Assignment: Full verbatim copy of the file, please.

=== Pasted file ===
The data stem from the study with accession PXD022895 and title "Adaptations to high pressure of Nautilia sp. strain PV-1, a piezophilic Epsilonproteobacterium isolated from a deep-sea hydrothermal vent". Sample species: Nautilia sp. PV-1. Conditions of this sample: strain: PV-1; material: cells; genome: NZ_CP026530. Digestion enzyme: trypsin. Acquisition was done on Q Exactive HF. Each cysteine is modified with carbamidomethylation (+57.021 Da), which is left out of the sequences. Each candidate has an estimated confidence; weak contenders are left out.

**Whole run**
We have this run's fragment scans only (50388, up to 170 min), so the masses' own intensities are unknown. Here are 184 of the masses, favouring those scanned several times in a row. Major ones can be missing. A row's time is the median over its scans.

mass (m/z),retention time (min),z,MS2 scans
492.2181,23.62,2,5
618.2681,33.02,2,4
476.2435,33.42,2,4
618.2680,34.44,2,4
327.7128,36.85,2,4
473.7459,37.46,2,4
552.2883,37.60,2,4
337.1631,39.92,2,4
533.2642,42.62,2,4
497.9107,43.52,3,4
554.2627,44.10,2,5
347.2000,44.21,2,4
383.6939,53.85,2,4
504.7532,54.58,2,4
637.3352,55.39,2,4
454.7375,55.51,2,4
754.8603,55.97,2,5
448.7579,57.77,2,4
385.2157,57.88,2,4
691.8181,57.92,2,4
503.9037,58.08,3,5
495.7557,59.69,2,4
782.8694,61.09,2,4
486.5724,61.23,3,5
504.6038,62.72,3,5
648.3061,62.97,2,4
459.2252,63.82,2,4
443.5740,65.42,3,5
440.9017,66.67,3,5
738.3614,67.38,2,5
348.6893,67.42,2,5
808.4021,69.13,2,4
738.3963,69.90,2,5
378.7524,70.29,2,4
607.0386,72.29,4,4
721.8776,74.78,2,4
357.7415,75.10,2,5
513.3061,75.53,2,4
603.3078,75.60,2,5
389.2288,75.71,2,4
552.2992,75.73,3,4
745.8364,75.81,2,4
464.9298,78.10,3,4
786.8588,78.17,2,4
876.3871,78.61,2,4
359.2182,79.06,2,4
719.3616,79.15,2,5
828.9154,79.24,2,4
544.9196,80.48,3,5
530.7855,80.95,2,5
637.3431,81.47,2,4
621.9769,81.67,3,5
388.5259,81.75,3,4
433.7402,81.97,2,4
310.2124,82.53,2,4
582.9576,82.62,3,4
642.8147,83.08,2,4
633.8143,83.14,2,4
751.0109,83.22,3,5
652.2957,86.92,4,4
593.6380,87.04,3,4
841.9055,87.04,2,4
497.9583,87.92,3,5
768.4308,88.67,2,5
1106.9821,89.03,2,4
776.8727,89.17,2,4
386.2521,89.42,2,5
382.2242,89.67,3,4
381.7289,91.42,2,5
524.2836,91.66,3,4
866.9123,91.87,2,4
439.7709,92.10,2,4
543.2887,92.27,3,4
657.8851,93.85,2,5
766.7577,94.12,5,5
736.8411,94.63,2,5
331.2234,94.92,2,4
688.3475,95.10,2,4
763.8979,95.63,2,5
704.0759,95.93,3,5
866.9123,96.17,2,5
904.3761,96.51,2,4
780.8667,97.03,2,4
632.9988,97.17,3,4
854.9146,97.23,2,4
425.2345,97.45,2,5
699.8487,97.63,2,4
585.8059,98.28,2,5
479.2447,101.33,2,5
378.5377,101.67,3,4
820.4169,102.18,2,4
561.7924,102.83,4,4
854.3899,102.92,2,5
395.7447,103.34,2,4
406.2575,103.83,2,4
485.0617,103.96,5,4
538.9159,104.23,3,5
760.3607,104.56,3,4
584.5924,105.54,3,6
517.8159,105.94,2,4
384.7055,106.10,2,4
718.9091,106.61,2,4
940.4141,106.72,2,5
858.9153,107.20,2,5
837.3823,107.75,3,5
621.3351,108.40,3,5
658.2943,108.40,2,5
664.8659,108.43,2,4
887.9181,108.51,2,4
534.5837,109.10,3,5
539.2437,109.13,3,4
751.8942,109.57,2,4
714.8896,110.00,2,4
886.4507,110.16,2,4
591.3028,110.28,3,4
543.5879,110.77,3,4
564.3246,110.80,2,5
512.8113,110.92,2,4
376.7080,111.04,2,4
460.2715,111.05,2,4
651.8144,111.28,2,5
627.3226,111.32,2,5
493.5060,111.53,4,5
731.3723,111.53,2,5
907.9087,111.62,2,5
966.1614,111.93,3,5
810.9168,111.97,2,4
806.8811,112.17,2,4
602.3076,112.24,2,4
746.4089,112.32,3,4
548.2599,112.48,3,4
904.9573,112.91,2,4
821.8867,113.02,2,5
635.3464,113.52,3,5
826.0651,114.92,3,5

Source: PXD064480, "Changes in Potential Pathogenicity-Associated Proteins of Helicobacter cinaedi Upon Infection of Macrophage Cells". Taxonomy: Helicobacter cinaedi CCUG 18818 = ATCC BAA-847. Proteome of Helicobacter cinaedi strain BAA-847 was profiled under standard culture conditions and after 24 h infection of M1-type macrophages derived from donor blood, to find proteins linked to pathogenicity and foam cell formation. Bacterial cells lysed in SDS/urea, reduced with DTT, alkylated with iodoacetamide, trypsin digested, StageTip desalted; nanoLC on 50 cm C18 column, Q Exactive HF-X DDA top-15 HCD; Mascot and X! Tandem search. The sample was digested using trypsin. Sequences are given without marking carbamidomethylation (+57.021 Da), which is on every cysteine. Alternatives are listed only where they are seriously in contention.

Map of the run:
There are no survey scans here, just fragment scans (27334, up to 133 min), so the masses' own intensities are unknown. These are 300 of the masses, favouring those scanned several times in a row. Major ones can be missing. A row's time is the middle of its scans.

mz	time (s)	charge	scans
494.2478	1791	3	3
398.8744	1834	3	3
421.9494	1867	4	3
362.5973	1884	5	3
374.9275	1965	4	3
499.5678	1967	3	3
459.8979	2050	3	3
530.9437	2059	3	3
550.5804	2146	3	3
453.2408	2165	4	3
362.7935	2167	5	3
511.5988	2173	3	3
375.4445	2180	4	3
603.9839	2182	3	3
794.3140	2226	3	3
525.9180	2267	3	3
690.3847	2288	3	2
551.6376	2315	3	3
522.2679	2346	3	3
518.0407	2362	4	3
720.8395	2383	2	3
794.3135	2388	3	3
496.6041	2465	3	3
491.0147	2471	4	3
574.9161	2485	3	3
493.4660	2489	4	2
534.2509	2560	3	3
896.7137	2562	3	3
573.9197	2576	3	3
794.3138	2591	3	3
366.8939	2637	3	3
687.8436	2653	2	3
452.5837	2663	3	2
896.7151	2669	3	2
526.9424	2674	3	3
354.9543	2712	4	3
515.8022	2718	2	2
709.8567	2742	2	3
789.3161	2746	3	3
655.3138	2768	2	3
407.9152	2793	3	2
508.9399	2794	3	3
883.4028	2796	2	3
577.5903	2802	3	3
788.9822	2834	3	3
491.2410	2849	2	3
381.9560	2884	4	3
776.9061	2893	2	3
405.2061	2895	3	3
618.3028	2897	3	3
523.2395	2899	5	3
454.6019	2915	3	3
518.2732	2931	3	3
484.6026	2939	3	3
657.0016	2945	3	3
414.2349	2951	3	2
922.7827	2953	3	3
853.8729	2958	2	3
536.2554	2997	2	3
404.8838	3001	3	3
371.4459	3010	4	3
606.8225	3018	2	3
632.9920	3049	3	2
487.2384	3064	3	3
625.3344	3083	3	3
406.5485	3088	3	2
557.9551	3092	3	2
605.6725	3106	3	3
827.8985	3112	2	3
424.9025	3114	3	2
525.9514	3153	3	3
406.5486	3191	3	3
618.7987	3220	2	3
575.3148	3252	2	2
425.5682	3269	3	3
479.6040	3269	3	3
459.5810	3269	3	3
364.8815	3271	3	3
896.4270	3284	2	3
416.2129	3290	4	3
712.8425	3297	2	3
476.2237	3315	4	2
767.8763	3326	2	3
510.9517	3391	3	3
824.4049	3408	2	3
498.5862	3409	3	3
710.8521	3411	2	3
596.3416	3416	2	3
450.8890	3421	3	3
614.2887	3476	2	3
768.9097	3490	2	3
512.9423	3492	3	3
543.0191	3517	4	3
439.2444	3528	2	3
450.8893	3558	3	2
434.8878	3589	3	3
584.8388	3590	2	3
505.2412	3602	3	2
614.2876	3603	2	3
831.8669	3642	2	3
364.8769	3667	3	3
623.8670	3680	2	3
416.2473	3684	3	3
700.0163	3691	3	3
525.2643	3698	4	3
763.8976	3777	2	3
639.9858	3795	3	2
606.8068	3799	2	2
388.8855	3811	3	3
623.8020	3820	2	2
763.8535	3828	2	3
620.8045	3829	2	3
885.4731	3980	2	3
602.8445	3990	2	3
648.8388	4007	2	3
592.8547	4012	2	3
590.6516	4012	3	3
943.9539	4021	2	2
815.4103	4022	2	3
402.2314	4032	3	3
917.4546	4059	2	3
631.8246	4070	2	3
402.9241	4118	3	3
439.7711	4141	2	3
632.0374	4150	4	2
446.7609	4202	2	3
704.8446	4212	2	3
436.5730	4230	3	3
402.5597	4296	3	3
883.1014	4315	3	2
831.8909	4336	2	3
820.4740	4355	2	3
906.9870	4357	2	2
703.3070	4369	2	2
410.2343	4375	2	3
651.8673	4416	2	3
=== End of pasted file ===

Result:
The data stem from the study with accession PXD022895 and title "Adaptations to high pressure of Nautilia sp. strain PV-1, a piezophilic Epsilonproteobacterium isolated from a deep-sea hydrothermal vent". Sample species: Nautilia sp. PV-1. Conditions of this sample: strain: PV-1; material: cells; genome: NZ_CP026530. Digestion enzyme: trypsin. Acquisition was done on Q Exactive HF. Each cysteine is modified with carbamidomethylation (+57.021 Da), which is left out of the sequences. Each candidate has an estimated confidence; weak contenders are left out.

**Whole run**
We have this run's fragment scans only (50388, up to 170 min), so the masses' own intensities are unknown. Here are 184 of the masses, favouring those scanned several times in a row. Major ones can be missing. A row's time is the median over its scans.

mass (m/z),retention time (min),z,MS2 scans
492.2181,23.62,2,5
618.2681,33.02,2,4
476.2435,33.42,2,4
618.2680,34.44,2,4
327.7128,36.85,2,4
473.7459,37.46,2,4
552.2883,37.60,2,4
337.1631,39.92,2,4
533.2642,42.62,2,4
497.9107,43.52,3,4
554.2627,44.10,2,5
347.2000,44.21,2,4
383.6939,53.85,2,4
504.7532,54.58,2,4
637.3352,55.39,2,4
454.7375,55.51,2,4
754.8603,55.97,2,5
448.7579,57.77,2,4
385.2157,57.88,2,4
691.8181,57.92,2,4
503.9037,58.08,3,5
495.7557,59.69,2,4
782.8694,61.09,2,4
486.5724,61.23,3,5
504.6038,62.72,3,5
648.3061,62.97,2,4
459.2252,63.82,2,4
443.5740,65.42,3,5
440.9017,66.67,3,5
738.3614,67.38,2,5
348.6893,67.42,2,5
808.4021,69.13,2,4
738.3963,69.90,2,5
378.7524,70.29,2,4
607.0386,72.29,4,4
721.8776,74.78,2,4
357.7415,75.10,2,5
513.3061,75.53,2,4
603.3078,75.60,2,5
389.2288,75.71,2,4
552.2992,75.73,3,4
745.8364,75.81,2,4
464.9298,78.10,3,4
786.8588,78.17,2,4
876.3871,78.61,2,4
359.2182,79.06,2,4
719.3616,79.15,2,5
828.9154,79.24,2,4
544.9196,80.48,3,5
530.7855,80.95,2,5
637.3431,81.47,2,4
621.9769,81.67,3,5
388.5259,81.75,3,4
433.7402,81.97,2,4
310.2124,82.53,2,4
582.9576,82.62,3,4
642.8147,83.08,2,4
633.8143,83.14,2,4
751.0109,83.22,3,5
652.2957,86.92,4,4
593.6380,87.04,3,4
841.9055,87.04,2,4
497.9583,87.92,3,5
768.4308,88.67,2,5
1106.9821,89.03,2,4
776.8727,89.17,2,4
386.2521,89.42,2,5
382.2242,89.67,3,4
381.7289,91.42,2,5
524.2836,91.66,3,4
866.9123,91.87,2,4
439.7709,92.10,2,4
543.2887,92.27,3,4
657.8851,93.85,2,5
766.7577,94.12,5,5
736.8411,94.63,2,5
331.2234,94.92,2,4
688.3475,95.10,2,4
763.8979,95.63,2,5
704.0759,95.93,3,5
866.9123,96.17,2,5
904.3761,96.51,2,4
780.8667,97.03,2,4
632.9988,97.17,3,4
854.9146,97.23,2,4
425.2345,97.45,2,5
699.8487,97.63,2,4
585.8059,98.28,2,5
479.2447,101.33,2,5
378.5377,101.67,3,4
820.4169,102.18,2,4
561.7924,102.83,4,4
854.3899,102.92,2,5
395.7447,103.34,2,4
406.2575,103.83,2,4
485.0617,103.96,5,4
538.9159,104.23,3,5
760.3607,104.56,3,4
584.5924,105.54,3,6
517.8159,105.94,2,4
384.7055,106.10,2,4
718.9091,106.61,2,4
940.4141,106.72,2,5
858.9153,107.20,2,5
837.3823,107.75,3,5
621.3351,108.40,3,5
658.2943,108.40,2,5
664.8659,108.43,2,4
887.9181,108.51,2,4
534.5837,109.10,3,5
539.2437,109.13,3,4
751.8942,109.57,2,4
714.8896,110.00,2,4
886.4507,110.16,2,4
591.3028,110.28,3,4
543.5879,110.77,3,4
564.3246,110.80,2,5
512.8113,110.92,2,4
376.7080,111.04,2,4
460.2715,111.05,2,4
651.8144,111.28,2,5
627.3226,111.32,2,5
493.5060,111.53,4,5
731.3723,111.53,2,5
907.9087,111.62,2,5
966.1614,111.93,3,5
810.9168,111.97,2,4
806.8811,112.17,2,4
602.3076,112.24,2,4
746.4089,112.32,3,4
548.2599,112.48,3,4
904.9573,112.91,2,4
821.8867,113.02,2,5
635.3464,113.52,3,5
826.0651,114.92,3,5

Source: PXD064480, "Changes in Potential Pathogenicity-Associated Proteins of Helicobacter cinaedi Upon Infection of Macrophage Cells". Taxonomy: Helicobacter cinaedi CCUG 18818 = ATCC BAA-847. Proteome of Helicobacter cinaedi strain BAA-847 was profiled under standard culture conditions and after 24 h infection of M1-type macrophages derived from donor blood, to find proteins linked to pathogenicity and foam cell formation. Bacterial cells lysed in SDS/urea, reduced with DTT, alkylated with iodoacetamide, trypsin digested, StageTip desalted; nanoLC on 50 cm C18 column, Q Exactive HF-X DDA top-15 HCD; Mascot and X! Tandem search. The sample was digested using trypsin. Sequences are given without marking carbamidomethylation (+57.021 Da), which is on every cysteine. Alternatives are listed only where they are seriously in contention.

Map of the run:
There are no survey scans here, just fragment scans (27334, up to 133 min), so the masses' own intensities are unknown. These are 300 of the masses, favouring those scanned several times in a row. Major ones can be missing. A row's time is the middle of its scans.

mz	time (s)	charge	scans
494.2478	1791	3	3
398.8744	1834	3	3
421.9494	1867	4	3
362.5973	1884	5	3
374.9275	1965	4	3
499.5678	1967	3	3
459.8979	2050	3	3
530.9437	2059	3	3
550.5804	2146	3	3
453.2408	2165	4	3
362.7935	2167	5	3
511.5988	2173	3	3
375.4445	2180	4	3
603.9839	2182	3	3
794.3140	2226	3	3
525.9180	2267	3	3
690.3847	2288	3	2
551.6376	2315	3	3
522.2679	2346	3	3
518.0407	2362	4	3
720.8395	2383	2	3
794.3135	2388	3	3
496.6041	2465	3	3
491.0147	2471	4	3
574.9161	2485	3	3
493.4660	2489	4	2
534.2509	2560	3	3
896.7137	2562	3	3
573.9197	2576	3	3
794.3138	2591	3	3
366.8939	2637	3	3
687.8436	2653	2	3
452.5837	2663	3	2
896.7151	2669	3	2
526.9424	2674	3	3
354.9543	2712	4	3
515.8022	2718	2	2
709.8567	2742	2	3
789.3161	2746	3	3
655.3138	2768	2	3
407.9152	2793	3	2
508.9399	2794	3	3
883.4028	2796	2	3
577.5903	2802	3	3
788.9822	2834	3	3
491.2410	2849	2	3
381.9560	2884	4	3
776.9061	2893	2	3
405.2061	2895	3	3
618.3028	2897	3	3
523.2395	2899	5	3
454.6019	2915	3	3
518.2732	2931	3	3
484.6026	2939	3	3
657.0016	2945	3	3
414.2349	2951	3	2
922.7827	2953	3	3
853.8729	2958	2	3
536.2554	2997	2	3
404.8838	3001	3	3
371.4459	3010	4	3
606.8225	3018	2	3
632.9920	3049	3	2
487.2384	3064	3	3
625.3344	3083	3	3
406.5485	3088	3	2
557.9551	3092	3	2
605.6725	3106	3	3
827.8985	3112	2	3
424.9025	3114	3	2
525.9514	3153	3	3
406.5486	3191	3	3
618.7987	3220	2	3
575.3148	3252	2	2
425.5682	3269	3	3
479.6040	3269	3	3
459.5810	3269	3	3
364.8815	3271	3	3
896.4270	3284	2	3
416.2129	3290	4	3
712.8425	3297	2	3
476.2237	3315	4	2
767.8763	3326	2	3
510.9517	3391	3	3
824.4049	3408	2	3
498.5862	3409	3	3
710.8521	3411	2	3
596.3416	3416	2	3
450.8890	3421	3	3
614.2887	3476	2	3
768.9097	3490	2	3
512.9423	3492	3	3
543.0191	3517	4	3
439.2444	3528	2	3
450.8893	3558	3	2
434.8878	3589	3	3
584.8388	3590	2	3
505.2412	3602	3	2
614.2876	3603	2	3
831.8669	3642	2	3
364.8769	3667	3	3
623.8670	3680	2	3
416.2473	3684	3	3
700.0163	3691	3	3
525.2643	3698	4	3
763.8976	3777	2	3
639.9858	3795	3	2
606.8068	3799	2	2
388.8855	3811	3	3
623.8020	3820	2	2
763.8535	3828	2	3
620.8045	3829	2	3
885.4731	3980	2	3
602.8445	3990	2	3
648.8388	4007	2	3
592.8547	4012	2	3
590.6516	4012	3	3
943.9539	4021	2	2
815.4103	4022	2	3
402.2314	4032	3	3
917.4546	4059	2	3
631.8246	4070	2	3
402.9241	4118	3	3
439.7711	4141	2	3
632.0374	4150	4	2
446.7609	4202	2	3
704.8446	4212	2	3
436.5730	4230	3	3
402.5597	4296	3	3
883.1014	4315	3	2
831.8909	4336	2	3
820.4740	4355	2	3
906.9870	4357	2	2
703.3070	4369	2	2
410.2343	4375	2	3
651.8673	4416	2	3